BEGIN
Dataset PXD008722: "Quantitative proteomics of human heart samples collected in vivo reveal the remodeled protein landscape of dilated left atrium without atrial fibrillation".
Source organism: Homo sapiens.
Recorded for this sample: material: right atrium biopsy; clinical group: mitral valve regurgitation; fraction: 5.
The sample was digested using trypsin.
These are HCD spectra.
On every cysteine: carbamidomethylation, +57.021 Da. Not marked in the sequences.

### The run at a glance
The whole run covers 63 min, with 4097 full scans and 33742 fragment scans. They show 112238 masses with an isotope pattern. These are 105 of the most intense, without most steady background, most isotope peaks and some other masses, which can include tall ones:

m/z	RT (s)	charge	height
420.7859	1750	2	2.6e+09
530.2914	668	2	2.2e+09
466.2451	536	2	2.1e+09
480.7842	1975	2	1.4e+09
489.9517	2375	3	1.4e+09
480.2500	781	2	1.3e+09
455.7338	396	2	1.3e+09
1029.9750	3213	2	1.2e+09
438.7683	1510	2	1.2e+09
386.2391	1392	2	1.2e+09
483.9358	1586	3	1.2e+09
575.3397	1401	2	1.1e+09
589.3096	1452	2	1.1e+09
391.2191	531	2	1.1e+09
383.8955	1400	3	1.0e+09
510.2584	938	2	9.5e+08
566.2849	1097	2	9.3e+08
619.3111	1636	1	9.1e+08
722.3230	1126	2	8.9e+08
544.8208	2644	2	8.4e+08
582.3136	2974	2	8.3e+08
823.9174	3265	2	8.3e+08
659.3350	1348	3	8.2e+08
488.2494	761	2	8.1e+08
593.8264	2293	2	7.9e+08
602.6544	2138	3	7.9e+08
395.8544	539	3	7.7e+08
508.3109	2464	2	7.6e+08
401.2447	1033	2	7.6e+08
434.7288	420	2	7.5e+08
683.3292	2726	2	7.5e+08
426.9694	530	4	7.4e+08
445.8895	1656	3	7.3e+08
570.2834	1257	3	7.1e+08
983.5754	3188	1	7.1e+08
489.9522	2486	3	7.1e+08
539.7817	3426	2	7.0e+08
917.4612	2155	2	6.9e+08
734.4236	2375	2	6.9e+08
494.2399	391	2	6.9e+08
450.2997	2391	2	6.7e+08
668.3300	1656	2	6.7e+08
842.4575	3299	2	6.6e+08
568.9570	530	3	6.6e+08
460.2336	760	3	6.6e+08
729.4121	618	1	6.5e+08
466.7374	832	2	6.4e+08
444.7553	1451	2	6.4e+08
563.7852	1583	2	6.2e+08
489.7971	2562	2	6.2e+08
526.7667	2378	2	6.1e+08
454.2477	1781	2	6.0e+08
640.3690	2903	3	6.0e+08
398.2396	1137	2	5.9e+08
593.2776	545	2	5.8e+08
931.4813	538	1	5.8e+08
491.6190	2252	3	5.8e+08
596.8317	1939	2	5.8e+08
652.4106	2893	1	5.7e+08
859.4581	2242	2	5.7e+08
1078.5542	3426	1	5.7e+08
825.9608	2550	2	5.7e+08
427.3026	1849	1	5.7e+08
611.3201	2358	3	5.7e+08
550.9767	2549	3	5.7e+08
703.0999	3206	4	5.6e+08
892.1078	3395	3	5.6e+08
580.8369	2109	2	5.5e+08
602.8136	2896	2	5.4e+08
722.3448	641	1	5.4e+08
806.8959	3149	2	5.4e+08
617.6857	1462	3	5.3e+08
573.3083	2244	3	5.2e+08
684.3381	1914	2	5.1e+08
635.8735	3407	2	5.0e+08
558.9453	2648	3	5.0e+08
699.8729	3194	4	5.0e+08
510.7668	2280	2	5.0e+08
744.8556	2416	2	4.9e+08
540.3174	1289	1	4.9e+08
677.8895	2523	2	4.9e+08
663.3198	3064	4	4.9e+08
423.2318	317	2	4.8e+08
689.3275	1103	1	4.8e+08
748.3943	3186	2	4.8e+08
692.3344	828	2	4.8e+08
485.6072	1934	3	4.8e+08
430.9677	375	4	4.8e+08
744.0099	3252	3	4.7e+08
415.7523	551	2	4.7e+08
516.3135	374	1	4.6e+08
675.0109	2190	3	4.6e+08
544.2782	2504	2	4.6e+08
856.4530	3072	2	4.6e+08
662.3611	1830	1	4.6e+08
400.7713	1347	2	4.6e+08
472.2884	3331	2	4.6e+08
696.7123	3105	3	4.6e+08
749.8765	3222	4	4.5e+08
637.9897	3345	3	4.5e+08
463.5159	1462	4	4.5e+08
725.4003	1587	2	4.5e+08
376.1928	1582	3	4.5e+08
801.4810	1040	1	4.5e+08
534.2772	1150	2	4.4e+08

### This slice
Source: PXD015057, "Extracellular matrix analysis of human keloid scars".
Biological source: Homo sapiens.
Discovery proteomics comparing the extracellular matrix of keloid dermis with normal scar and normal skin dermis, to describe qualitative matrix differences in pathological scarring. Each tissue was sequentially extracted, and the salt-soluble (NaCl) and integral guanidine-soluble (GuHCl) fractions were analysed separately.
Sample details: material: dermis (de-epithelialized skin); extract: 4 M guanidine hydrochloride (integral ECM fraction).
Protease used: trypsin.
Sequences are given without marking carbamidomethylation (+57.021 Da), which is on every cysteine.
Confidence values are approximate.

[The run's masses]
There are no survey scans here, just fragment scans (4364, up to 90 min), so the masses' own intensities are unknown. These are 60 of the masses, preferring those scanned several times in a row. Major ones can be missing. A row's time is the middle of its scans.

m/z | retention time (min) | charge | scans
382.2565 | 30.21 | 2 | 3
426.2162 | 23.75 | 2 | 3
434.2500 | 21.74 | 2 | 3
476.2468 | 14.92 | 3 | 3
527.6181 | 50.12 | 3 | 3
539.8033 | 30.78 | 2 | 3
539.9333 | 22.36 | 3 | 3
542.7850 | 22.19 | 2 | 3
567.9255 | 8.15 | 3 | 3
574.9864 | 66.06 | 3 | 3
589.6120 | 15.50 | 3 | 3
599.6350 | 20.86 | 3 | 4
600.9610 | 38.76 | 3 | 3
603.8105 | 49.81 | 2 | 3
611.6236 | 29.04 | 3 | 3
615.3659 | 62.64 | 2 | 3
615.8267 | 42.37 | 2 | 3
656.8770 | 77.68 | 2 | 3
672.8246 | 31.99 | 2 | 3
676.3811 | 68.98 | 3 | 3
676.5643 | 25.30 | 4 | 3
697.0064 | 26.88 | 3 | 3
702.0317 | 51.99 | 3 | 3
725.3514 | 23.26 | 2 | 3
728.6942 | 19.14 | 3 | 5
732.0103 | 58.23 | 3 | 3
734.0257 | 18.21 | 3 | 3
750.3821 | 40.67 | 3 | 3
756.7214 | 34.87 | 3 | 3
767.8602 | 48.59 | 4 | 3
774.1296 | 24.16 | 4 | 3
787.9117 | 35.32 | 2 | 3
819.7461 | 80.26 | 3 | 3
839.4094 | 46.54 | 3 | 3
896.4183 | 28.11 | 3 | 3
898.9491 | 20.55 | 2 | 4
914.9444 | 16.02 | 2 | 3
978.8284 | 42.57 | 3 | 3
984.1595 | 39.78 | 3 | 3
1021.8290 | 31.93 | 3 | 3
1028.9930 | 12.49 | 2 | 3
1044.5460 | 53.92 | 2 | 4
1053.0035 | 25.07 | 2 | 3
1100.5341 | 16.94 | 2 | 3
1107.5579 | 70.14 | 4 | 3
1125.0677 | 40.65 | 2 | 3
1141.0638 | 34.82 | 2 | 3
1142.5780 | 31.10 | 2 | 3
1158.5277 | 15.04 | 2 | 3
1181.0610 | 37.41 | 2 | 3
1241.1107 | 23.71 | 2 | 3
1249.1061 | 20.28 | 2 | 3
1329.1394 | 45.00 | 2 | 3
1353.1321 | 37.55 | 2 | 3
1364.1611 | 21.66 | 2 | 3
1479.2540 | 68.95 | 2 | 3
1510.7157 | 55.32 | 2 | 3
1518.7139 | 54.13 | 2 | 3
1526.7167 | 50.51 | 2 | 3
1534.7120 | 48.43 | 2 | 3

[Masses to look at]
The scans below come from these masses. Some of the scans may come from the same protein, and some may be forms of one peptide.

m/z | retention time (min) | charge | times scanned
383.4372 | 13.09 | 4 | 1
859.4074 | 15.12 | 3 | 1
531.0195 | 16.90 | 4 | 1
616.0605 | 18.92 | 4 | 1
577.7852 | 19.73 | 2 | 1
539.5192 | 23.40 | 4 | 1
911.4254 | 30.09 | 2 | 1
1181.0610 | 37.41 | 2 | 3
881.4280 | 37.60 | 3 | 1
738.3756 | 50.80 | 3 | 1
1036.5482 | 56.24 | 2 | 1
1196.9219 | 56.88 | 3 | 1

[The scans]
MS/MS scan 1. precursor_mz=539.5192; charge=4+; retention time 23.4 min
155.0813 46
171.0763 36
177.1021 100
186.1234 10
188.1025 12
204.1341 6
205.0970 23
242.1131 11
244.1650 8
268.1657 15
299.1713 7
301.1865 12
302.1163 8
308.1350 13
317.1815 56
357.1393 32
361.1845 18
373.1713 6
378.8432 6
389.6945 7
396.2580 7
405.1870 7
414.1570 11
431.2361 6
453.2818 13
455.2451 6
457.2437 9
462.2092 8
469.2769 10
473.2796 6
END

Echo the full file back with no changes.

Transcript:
Dataset PXD008722: "Quantitative proteomics of human heart samples collected in vivo reveal the remodeled protein landscape of dilated left atrium without atrial fibrillation".
Source organism: Homo sapiens.
Recorded for this sample: material: right atrium biopsy; clinical group: mitral valve regurgitation; fraction: 5.
The sample was digested using trypsin.
These are HCD spectra.
On every cysteine: carbamidomethylation, +57.021 Da. Not marked in the sequences.

### The run at a glance
The whole run covers 63 min, with 4097 full scans and 33742 fragment scans. They show 112238 masses with an isotope pattern. These are 105 of the most intense, without most steady background, most isotope peaks and some other masses, which can include tall ones:

m/z	RT (s)	charge	height
420.7859	1750	2	2.6e+09
530.2914	668	2	2.2e+09
466.2451	536	2	2.1e+09
480.7842	1975	2	1.4e+09
489.9517	2375	3	1.4e+09
480.2500	781	2	1.3e+09
455.7338	396	2	1.3e+09
1029.9750	3213	2	1.2e+09
438.7683	1510	2	1.2e+09
386.2391	1392	2	1.2e+09
483.9358	1586	3	1.2e+09
575.3397	1401	2	1.1e+09
589.3096	1452	2	1.1e+09
391.2191	531	2	1.1e+09
383.8955	1400	3	1.0e+09
510.2584	938	2	9.5e+08
566.2849	1097	2	9.3e+08
619.3111	1636	1	9.1e+08
722.3230	1126	2	8.9e+08
544.8208	2644	2	8.4e+08
582.3136	2974	2	8.3e+08
823.9174	3265	2	8.3e+08
659.3350	1348	3	8.2e+08
488.2494	761	2	8.1e+08
593.8264	2293	2	7.9e+08
602.6544	2138	3	7.9e+08
395.8544	539	3	7.7e+08
508.3109	2464	2	7.6e+08
401.2447	1033	2	7.6e+08
434.7288	420	2	7.5e+08
683.3292	2726	2	7.5e+08
426.9694	530	4	7.4e+08
445.8895	1656	3	7.3e+08
570.2834	1257	3	7.1e+08
983.5754	3188	1	7.1e+08
489.9522	2486	3	7.1e+08
539.7817	3426	2	7.0e+08
917.4612	2155	2	6.9e+08
734.4236	2375	2	6.9e+08
494.2399	391	2	6.9e+08
450.2997	2391	2	6.7e+08
668.3300	1656	2	6.7e+08
842.4575	3299	2	6.6e+08
568.9570	530	3	6.6e+08
460.2336	760	3	6.6e+08
729.4121	618	1	6.5e+08
466.7374	832	2	6.4e+08
444.7553	1451	2	6.4e+08
563.7852	1583	2	6.2e+08
489.7971	2562	2	6.2e+08
526.7667	2378	2	6.1e+08
454.2477	1781	2	6.0e+08
640.3690	2903	3	6.0e+08
398.2396	1137	2	5.9e+08
593.2776	545	2	5.8e+08
931.4813	538	1	5.8e+08
491.6190	2252	3	5.8e+08
596.8317	1939	2	5.8e+08
652.4106	2893	1	5.7e+08
859.4581	2242	2	5.7e+08
1078.5542	3426	1	5.7e+08
825.9608	2550	2	5.7e+08
427.3026	1849	1	5.7e+08
611.3201	2358	3	5.7e+08
550.9767	2549	3	5.7e+08
703.0999	3206	4	5.6e+08
892.1078	3395	3	5.6e+08
580.8369	2109	2	5.5e+08
602.8136	2896	2	5.4e+08
722.3448	641	1	5.4e+08
806.8959	3149	2	5.4e+08
617.6857	1462	3	5.3e+08
573.3083	2244	3	5.2e+08
684.3381	1914	2	5.1e+08
635.8735	3407	2	5.0e+08
558.9453	2648	3	5.0e+08
699.8729	3194	4	5.0e+08
510.7668	2280	2	5.0e+08
744.8556	2416	2	4.9e+08
540.3174	1289	1	4.9e+08
677.8895	2523	2	4.9e+08
663.3198	3064	4	4.9e+08
423.2318	317	2	4.8e+08
689.3275	1103	1	4.8e+08
748.3943	3186	2	4.8e+08
692.3344	828	2	4.8e+08
485.6072	1934	3	4.8e+08
430.9677	375	4	4.8e+08
744.0099	3252	3	4.7e+08
415.7523	551	2	4.7e+08
516.3135	374	1	4.6e+08
675.0109	2190	3	4.6e+08
544.2782	2504	2	4.6e+08
856.4530	3072	2	4.6e+08
662.3611	1830	1	4.6e+08
400.7713	1347	2	4.6e+08
472.2884	3331	2	4.6e+08
696.7123	3105	3	4.6e+08
749.8765	3222	4	4.5e+08
637.9897	3345	3	4.5e+08
463.5159	1462	4	4.5e+08
725.4003	1587	2	4.5e+08
376.1928	1582	3	4.5e+08
801.4810	1040	1	4.5e+08
534.2772	1150	2	4.4e+08

### This slice
Source: PXD015057, "Extracellular matrix analysis of human keloid scars".
Biological source: Homo sapiens.
Discovery proteomics comparing the extracellular matrix of keloid dermis with normal scar and normal skin dermis, to describe qualitative matrix differences in pathological scarring. Each tissue was sequentially extracted, and the salt-soluble (NaCl) and integral guanidine-soluble (GuHCl) fractions were analysed separately.
Sample details: material: dermis (de-epithelialized skin); extract: 4 M guanidine hydrochloride (integral ECM fraction).
Protease used: trypsin.
Sequences are given without marking carbamidomethylation (+57.021 Da), which is on every cysteine.
Confidence values are approximate.

[The run's masses]
There are no survey scans here, just fragment scans (4364, up to 90 min), so the masses' own intensities are unknown. These are 60 of the masses, preferring those scanned several times in a row. Major ones can be missing. A row's time is the middle of its scans.

m/z | retention time (min) | charge | scans
382.2565 | 30.21 | 2 | 3
426.2162 | 23.75 | 2 | 3
434.2500 | 21.74 | 2 | 3
476.2468 | 14.92 | 3 | 3
527.6181 | 50.12 | 3 | 3
539.8033 | 30.78 | 2 | 3
539.9333 | 22.36 | 3 | 3
542.7850 | 22.19 | 2 | 3
567.9255 | 8.15 | 3 | 3
574.9864 | 66.06 | 3 | 3
589.6120 | 15.50 | 3 | 3
599.6350 | 20.86 | 3 | 4
600.9610 | 38.76 | 3 | 3
603.8105 | 49.81 | 2 | 3
611.6236 | 29.04 | 3 | 3
615.3659 | 62.64 | 2 | 3
615.8267 | 42.37 | 2 | 3
656.8770 | 77.68 | 2 | 3
672.8246 | 31.99 | 2 | 3
676.3811 | 68.98 | 3 | 3
676.5643 | 25.30 | 4 | 3
697.0064 | 26.88 | 3 | 3
702.0317 | 51.99 | 3 | 3
725.3514 | 23.26 | 2 | 3
728.6942 | 19.14 | 3 | 5
732.0103 | 58.23 | 3 | 3
734.0257 | 18.21 | 3 | 3
750.3821 | 40.67 | 3 | 3
756.7214 | 34.87 | 3 | 3
767.8602 | 48.59 | 4 | 3
774.1296 | 24.16 | 4 | 3
787.9117 | 35.32 | 2 | 3
819.7461 | 80.26 | 3 | 3
839.4094 | 46.54 | 3 | 3
896.4183 | 28.11 | 3 | 3
898.9491 | 20.55 | 2 | 4
914.9444 | 16.02 | 2 | 3
978.8284 | 42.57 | 3 | 3
984.1595 | 39.78 | 3 | 3
1021.8290 | 31.93 | 3 | 3
1028.9930 | 12.49 | 2 | 3
1044.5460 | 53.92 | 2 | 4
1053.0035 | 25.07 | 2 | 3
1100.5341 | 16.94 | 2 | 3
1107.5579 | 70.14 | 4 | 3
1125.0677 | 40.65 | 2 | 3
1141.0638 | 34.82 | 2 | 3
1142.5780 | 31.10 | 2 | 3
1158.5277 | 15.04 | 2 | 3
1181.0610 | 37.41 | 2 | 3
1241.1107 | 23.71 | 2 | 3
1249.1061 | 20.28 | 2 | 3
1329.1394 | 45.00 | 2 | 3
1353.1321 | 37.55 | 2 | 3
1364.1611 | 21.66 | 2 | 3
1479.2540 | 68.95 | 2 | 3
1510.7157 | 55.32 | 2 | 3
1518.7139 | 54.13 | 2 | 3
1526.7167 | 50.51 | 2 | 3
1534.7120 | 48.43 | 2 | 3

[Masses to look at]
The scans below come from these masses. Some of the scans may come from the same protein, and some may be forms of one peptide.

m/z | retention time (min) | charge | times scanned
383.4372 | 13.09 | 4 | 1
859.4074 | 15.12 | 3 | 1
531.0195 | 16.90 | 4 | 1
616.0605 | 18.92 | 4 | 1
577.7852 | 19.73 | 2 | 1
539.5192 | 23.40 | 4 | 1
911.4254 | 30.09 | 2 | 1
1181.0610 | 37.41 | 2 | 3
881.4280 | 37.60 | 3 | 1
738.3756 | 50.80 | 3 | 1
1036.5482 | 56.24 | 2 | 1
1196.9219 | 56.88 | 3 | 1

[The scans]
MS/MS scan 1. precursor_mz=539.5192; charge=4+; retention time 23.4 min
155.0813 46
171.0763 36
177.1021 100
186.1234 10
188.1025 12
204.1341 6
205.0970 23
242.1131 11
244.1650 8
268.1657 15
299.1713 7
301.1865 12
302.1163 8
308.1350 13
317.1815 56
357.1393 32
361.1845 18
373.1713 6
378.8432 6
389.6945 7
396.2580 7
405.1870 7
414.1570 11
431.2361 6
453.2818 13
455.2451 6
457.2437 9
462.2092 8
469.2769 10
473.2796 6